SEC Fans Are Just The Worst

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If you’re a fan of the SEC, you’re a bad person and you should feel bad. Your team within the SEC, if you even claim one, also most definitely sucks.

To avoid any preemptive confusion, allow me to clarify the statement in my title. This column is intended to call out literal fans of the entity known as the Southeastern Conference. It is NOT for fans of Mississippi State, Ole Miss, Alabama, Auburn, LSU, Texas A&M, Arkansas, Georgia, Missouri, Kentucky, Florida, South Carolina, Tennessee, or Vanderbilt, respectively. If you’re a fan of one of these individual programs, cool your jets. I’ve got no beef with you.

I’m only here for fans of “the SEC” — the guy who has #SEC in his Twitter bio, yet doesn’t display an affiliation with a singular university, or the Kentucky grad who joins in the S-E-C chants in a bar as Alabama wins a national championship in football, or the Tennessee fan who talks shit to Georgia Tech fans after they get thumped by UGA, because “the SEC is better than the ACC and if you were in our conference, you’d get prison raped week in and week out.” These people self-identify with the conference as a whole, not with a specific team within it. These people are assholes.

“It’s conference pride, idiot. It’s an SEC thing. You wouldn’t understand.”

Shut up. It’s not conference pride. Conference pride is supporting the other teams in your conference, pulling for them against non-conference opponents, and, by definition, being proud to belong in that conference. Conference pride is not, however, hitching your team’s self-worth — and, in effect, yours — to the success of the other programs in your conference and talking shit based upon that success. It’s the “if you can’t beat ’em, join ’em” approach, and it’s intrinsically for losers.

There are many fans of teams within the Southeastern Conference with real, actual conference pride. The people described in this column give these nice people a bad name.

SEC fandom is a debilitating inferiority complex combined with a tinge of Stockholm syndrome. You’ll notice that the most boisterous SEC fans are the ones whose teams are performing poorly. They’re searching for justification for their 2-4 conference record, and because the SEC is the most dominant football conference — it is, admittedly — their excuses are perpetually on standby. It’s the ultimate trump card in their minds. “Yeah, sure, they beat us, but they would also beat you guys! And probably by a lot more!” Yeah, that may be, but they’d get the W. Not you.

You won’t find many Alabama fans touting the conference over their own program, and the reason is simple: they have plenty to be proud of without feeling the need to brag on their neighbors, too.

Your inferiority complexes are hitched to the back of a crimson and cream death machine and trailered off to the promised land. Your perceived success is not your own. It’s your neighbor’s. You just want to feel like you deserve a piece of it because you had the honor of losing to them, and while your neighborhood may be the nicest in the city, your house is small, your siding is coming off, your foundation is cracking, and rumors are swirling that the rundown house on the corner is the hub for an elaborate meth enterprise.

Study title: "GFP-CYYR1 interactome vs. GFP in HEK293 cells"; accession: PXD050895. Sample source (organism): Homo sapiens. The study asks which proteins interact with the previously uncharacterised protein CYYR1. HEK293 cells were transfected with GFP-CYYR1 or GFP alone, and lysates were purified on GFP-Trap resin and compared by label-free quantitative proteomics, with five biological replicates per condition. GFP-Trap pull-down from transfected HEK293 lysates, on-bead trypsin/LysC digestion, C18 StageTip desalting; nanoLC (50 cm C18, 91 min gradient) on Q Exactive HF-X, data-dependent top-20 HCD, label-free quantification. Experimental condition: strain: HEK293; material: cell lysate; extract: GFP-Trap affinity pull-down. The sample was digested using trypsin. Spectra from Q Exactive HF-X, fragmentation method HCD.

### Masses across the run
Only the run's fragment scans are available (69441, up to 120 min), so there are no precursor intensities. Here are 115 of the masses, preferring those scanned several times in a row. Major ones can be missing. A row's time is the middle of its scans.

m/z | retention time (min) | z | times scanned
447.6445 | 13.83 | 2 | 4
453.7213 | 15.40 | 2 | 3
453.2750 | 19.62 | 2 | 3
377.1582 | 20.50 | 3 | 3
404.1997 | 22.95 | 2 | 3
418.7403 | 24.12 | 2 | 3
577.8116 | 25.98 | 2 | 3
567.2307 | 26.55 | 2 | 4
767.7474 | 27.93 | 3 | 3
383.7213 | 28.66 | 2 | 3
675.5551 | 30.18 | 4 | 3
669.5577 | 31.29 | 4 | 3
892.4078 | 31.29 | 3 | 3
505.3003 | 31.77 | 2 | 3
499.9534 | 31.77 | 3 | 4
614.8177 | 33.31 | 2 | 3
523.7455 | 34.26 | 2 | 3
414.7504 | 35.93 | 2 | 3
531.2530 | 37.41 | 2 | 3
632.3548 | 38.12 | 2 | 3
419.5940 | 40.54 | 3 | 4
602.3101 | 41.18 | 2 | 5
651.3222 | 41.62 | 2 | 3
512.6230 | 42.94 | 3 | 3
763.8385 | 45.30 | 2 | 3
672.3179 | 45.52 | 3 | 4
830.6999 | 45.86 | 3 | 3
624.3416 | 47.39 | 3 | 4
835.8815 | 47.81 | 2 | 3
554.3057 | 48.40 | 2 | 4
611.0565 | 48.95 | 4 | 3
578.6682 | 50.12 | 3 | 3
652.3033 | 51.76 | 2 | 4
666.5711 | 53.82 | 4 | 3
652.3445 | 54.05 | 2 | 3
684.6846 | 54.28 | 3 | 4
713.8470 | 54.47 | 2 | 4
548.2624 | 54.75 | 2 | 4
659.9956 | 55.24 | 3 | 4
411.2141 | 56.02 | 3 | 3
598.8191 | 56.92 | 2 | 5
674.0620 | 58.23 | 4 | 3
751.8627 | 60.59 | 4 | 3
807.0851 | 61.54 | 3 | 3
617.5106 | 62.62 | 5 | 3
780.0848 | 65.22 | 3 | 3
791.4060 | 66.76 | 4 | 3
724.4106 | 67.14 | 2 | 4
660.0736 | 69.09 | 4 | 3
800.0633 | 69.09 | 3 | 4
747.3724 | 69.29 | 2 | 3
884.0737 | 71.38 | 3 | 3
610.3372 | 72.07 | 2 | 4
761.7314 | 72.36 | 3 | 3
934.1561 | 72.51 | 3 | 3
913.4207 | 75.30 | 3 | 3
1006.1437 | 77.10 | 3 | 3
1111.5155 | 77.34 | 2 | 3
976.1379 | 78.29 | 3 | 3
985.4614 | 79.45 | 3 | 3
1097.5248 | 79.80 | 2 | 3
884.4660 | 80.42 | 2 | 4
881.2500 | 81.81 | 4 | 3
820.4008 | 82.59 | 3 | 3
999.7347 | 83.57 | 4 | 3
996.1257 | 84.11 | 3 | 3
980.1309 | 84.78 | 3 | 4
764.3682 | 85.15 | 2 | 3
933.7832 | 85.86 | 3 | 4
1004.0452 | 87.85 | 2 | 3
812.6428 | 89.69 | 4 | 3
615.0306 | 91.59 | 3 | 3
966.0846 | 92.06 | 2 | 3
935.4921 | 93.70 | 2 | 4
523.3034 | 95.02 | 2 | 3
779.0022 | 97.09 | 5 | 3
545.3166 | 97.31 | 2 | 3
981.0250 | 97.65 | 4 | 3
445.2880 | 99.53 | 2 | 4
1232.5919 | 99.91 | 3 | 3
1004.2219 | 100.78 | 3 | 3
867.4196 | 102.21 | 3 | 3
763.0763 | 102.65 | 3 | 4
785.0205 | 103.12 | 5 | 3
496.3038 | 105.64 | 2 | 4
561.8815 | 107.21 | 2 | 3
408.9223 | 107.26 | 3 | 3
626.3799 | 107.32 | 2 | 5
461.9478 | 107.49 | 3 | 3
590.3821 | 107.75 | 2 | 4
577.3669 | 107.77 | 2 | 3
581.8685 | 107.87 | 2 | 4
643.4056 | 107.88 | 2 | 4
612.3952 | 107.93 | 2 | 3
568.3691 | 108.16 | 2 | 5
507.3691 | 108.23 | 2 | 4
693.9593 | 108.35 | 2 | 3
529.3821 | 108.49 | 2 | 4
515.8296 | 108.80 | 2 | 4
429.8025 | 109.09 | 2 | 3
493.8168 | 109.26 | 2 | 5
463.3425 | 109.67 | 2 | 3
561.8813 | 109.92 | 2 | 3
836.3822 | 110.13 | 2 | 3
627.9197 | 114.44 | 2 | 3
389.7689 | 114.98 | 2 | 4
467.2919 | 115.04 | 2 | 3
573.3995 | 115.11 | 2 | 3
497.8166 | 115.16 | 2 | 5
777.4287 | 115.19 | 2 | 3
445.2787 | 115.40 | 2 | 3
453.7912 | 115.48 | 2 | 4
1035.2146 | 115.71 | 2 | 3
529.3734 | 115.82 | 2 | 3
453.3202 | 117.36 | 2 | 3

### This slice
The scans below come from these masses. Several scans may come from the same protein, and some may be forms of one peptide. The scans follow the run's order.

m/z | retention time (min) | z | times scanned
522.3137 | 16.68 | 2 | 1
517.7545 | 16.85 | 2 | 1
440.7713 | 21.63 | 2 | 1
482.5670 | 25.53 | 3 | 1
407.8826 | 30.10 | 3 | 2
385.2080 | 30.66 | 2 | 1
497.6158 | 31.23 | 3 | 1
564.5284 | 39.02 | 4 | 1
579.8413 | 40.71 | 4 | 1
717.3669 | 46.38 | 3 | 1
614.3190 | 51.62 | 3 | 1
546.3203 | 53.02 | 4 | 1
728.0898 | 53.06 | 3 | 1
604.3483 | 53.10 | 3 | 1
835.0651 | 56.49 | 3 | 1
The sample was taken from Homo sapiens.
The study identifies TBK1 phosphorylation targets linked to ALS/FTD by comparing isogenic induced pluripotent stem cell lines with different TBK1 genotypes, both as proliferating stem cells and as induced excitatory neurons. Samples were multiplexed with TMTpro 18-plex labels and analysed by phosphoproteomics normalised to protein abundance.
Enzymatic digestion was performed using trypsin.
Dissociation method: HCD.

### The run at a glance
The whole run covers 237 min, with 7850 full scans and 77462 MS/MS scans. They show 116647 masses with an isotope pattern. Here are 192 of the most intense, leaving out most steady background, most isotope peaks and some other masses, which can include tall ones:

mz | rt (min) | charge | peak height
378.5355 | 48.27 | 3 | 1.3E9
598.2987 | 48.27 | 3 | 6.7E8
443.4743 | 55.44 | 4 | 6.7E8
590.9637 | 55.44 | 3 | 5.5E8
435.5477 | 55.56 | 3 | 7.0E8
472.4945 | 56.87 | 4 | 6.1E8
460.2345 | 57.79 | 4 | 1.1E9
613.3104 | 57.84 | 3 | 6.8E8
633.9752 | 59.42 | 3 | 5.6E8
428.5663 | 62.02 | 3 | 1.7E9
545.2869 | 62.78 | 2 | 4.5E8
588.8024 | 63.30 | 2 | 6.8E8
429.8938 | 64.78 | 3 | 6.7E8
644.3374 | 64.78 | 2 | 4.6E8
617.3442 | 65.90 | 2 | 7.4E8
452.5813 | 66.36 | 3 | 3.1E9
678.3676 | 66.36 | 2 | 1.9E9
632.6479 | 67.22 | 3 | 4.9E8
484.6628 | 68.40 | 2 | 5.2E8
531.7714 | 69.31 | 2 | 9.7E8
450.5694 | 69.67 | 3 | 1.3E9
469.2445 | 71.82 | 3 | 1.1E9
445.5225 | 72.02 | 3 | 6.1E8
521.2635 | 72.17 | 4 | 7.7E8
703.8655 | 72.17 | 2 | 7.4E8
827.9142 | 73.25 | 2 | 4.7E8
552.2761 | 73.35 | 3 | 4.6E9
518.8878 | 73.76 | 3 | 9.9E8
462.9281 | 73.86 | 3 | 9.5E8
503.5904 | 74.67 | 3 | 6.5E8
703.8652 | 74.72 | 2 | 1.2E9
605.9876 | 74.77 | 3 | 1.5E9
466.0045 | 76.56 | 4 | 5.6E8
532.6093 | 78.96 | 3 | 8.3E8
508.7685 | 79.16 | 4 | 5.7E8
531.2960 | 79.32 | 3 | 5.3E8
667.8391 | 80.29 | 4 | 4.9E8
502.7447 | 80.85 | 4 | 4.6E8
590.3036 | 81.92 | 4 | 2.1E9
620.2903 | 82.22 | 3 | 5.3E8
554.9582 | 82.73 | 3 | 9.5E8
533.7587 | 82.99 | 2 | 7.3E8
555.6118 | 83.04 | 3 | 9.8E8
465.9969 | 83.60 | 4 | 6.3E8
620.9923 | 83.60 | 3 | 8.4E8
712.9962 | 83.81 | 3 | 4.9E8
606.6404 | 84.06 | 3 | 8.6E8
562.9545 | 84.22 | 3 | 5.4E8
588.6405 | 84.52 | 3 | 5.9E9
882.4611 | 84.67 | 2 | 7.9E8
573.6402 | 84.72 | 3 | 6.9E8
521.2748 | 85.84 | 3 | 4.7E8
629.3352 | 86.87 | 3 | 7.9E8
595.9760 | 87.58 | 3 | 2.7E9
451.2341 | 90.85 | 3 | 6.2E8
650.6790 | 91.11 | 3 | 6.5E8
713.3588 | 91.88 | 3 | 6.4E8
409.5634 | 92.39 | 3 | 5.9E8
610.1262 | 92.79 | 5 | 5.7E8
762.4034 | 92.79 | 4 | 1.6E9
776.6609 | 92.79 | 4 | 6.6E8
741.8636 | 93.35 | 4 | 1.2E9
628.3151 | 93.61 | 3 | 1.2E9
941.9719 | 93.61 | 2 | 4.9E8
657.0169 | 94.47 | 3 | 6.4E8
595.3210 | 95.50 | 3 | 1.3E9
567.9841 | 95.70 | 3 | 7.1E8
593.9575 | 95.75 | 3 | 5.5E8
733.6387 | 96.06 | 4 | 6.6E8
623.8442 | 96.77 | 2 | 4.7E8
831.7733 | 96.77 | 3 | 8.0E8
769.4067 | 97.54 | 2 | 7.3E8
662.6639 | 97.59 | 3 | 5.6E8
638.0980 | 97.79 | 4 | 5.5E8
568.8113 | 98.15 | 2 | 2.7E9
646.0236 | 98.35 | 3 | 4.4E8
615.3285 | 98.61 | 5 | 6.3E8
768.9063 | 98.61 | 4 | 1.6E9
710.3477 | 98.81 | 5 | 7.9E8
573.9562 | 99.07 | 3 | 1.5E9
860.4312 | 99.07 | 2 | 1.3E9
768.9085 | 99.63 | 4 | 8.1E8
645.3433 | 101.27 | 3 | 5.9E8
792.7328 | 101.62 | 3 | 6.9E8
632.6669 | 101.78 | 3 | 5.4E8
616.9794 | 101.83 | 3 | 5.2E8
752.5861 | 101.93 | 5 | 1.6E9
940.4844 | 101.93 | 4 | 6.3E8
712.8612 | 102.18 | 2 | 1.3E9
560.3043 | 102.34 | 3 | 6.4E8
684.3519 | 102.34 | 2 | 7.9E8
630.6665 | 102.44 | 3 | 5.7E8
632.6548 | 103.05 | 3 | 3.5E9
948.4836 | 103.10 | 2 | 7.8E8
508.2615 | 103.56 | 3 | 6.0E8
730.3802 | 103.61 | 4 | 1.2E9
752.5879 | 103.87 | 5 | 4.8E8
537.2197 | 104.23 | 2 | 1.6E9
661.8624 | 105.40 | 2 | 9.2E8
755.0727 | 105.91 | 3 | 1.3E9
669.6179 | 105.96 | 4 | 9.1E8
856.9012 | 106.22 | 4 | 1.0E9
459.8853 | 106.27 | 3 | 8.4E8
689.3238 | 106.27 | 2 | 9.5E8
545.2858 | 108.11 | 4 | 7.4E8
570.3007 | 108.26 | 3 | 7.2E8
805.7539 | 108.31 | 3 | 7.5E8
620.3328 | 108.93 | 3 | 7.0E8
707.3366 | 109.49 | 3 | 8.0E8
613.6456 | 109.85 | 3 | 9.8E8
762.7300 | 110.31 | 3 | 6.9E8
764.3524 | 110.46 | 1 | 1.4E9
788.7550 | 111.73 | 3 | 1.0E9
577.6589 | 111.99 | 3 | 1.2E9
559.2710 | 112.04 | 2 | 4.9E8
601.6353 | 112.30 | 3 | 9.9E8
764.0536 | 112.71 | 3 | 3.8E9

I have an analogy that I think is practical in exposing how ridiculous it is for people to fanatically support a conference in lieu of a single team. North America is a continent comprised of many countries. Each country within North America supports its own military (if it has one), funds its own infrastructure, creates and upholds its own laws, enjoys its own economic success, or suffers from its own economic shortcomings. These countries don’t carry the pride for their country over internationally. People in Mexico don’t cite the United States’ military prowess when claiming superiority over Lithuania. Canadians aren’t lobbing insults at Somalians because their American neighbors’ GDP trumps theirs. It would sound ridiculous, because they would be bragging on attributes that are not their own.

In a recent Twitter discussion about this topic, after I expressed my disdain for coattail-riding SEC fans, someone actually said this to me in an effort to counter my stance: “Completely understand, but can’t Luke Walton still celebrate when Kobe wins him a ring? It’s all we are saying.” Interesting question. Walton played alongside Kobe for many years with the Lakers, which is what this guy was referring to. I’m going to say that absolutely yes, Luke Walton should celebrate when Kobe wins him a ring, since THEY WERE ON THE SAME TEAM. The analogy he was looking for — though it’s one he couldn’t use, because his argument would have crumbled underneath him — is this: “Completely understand, but can’t Blake Griffin still celebrate when Kobe wins him a ring? It’s all we are saying.” That analogy actually translates, because Griffin and Bryant aren’t on the same team, but they are, however, in the same western conference division.

To that, I would have to emphatically say that no, Blake Griffin would definitely not celebrate a Lakers championship, because, well, Blake Griffin plays for the fucking Clippers.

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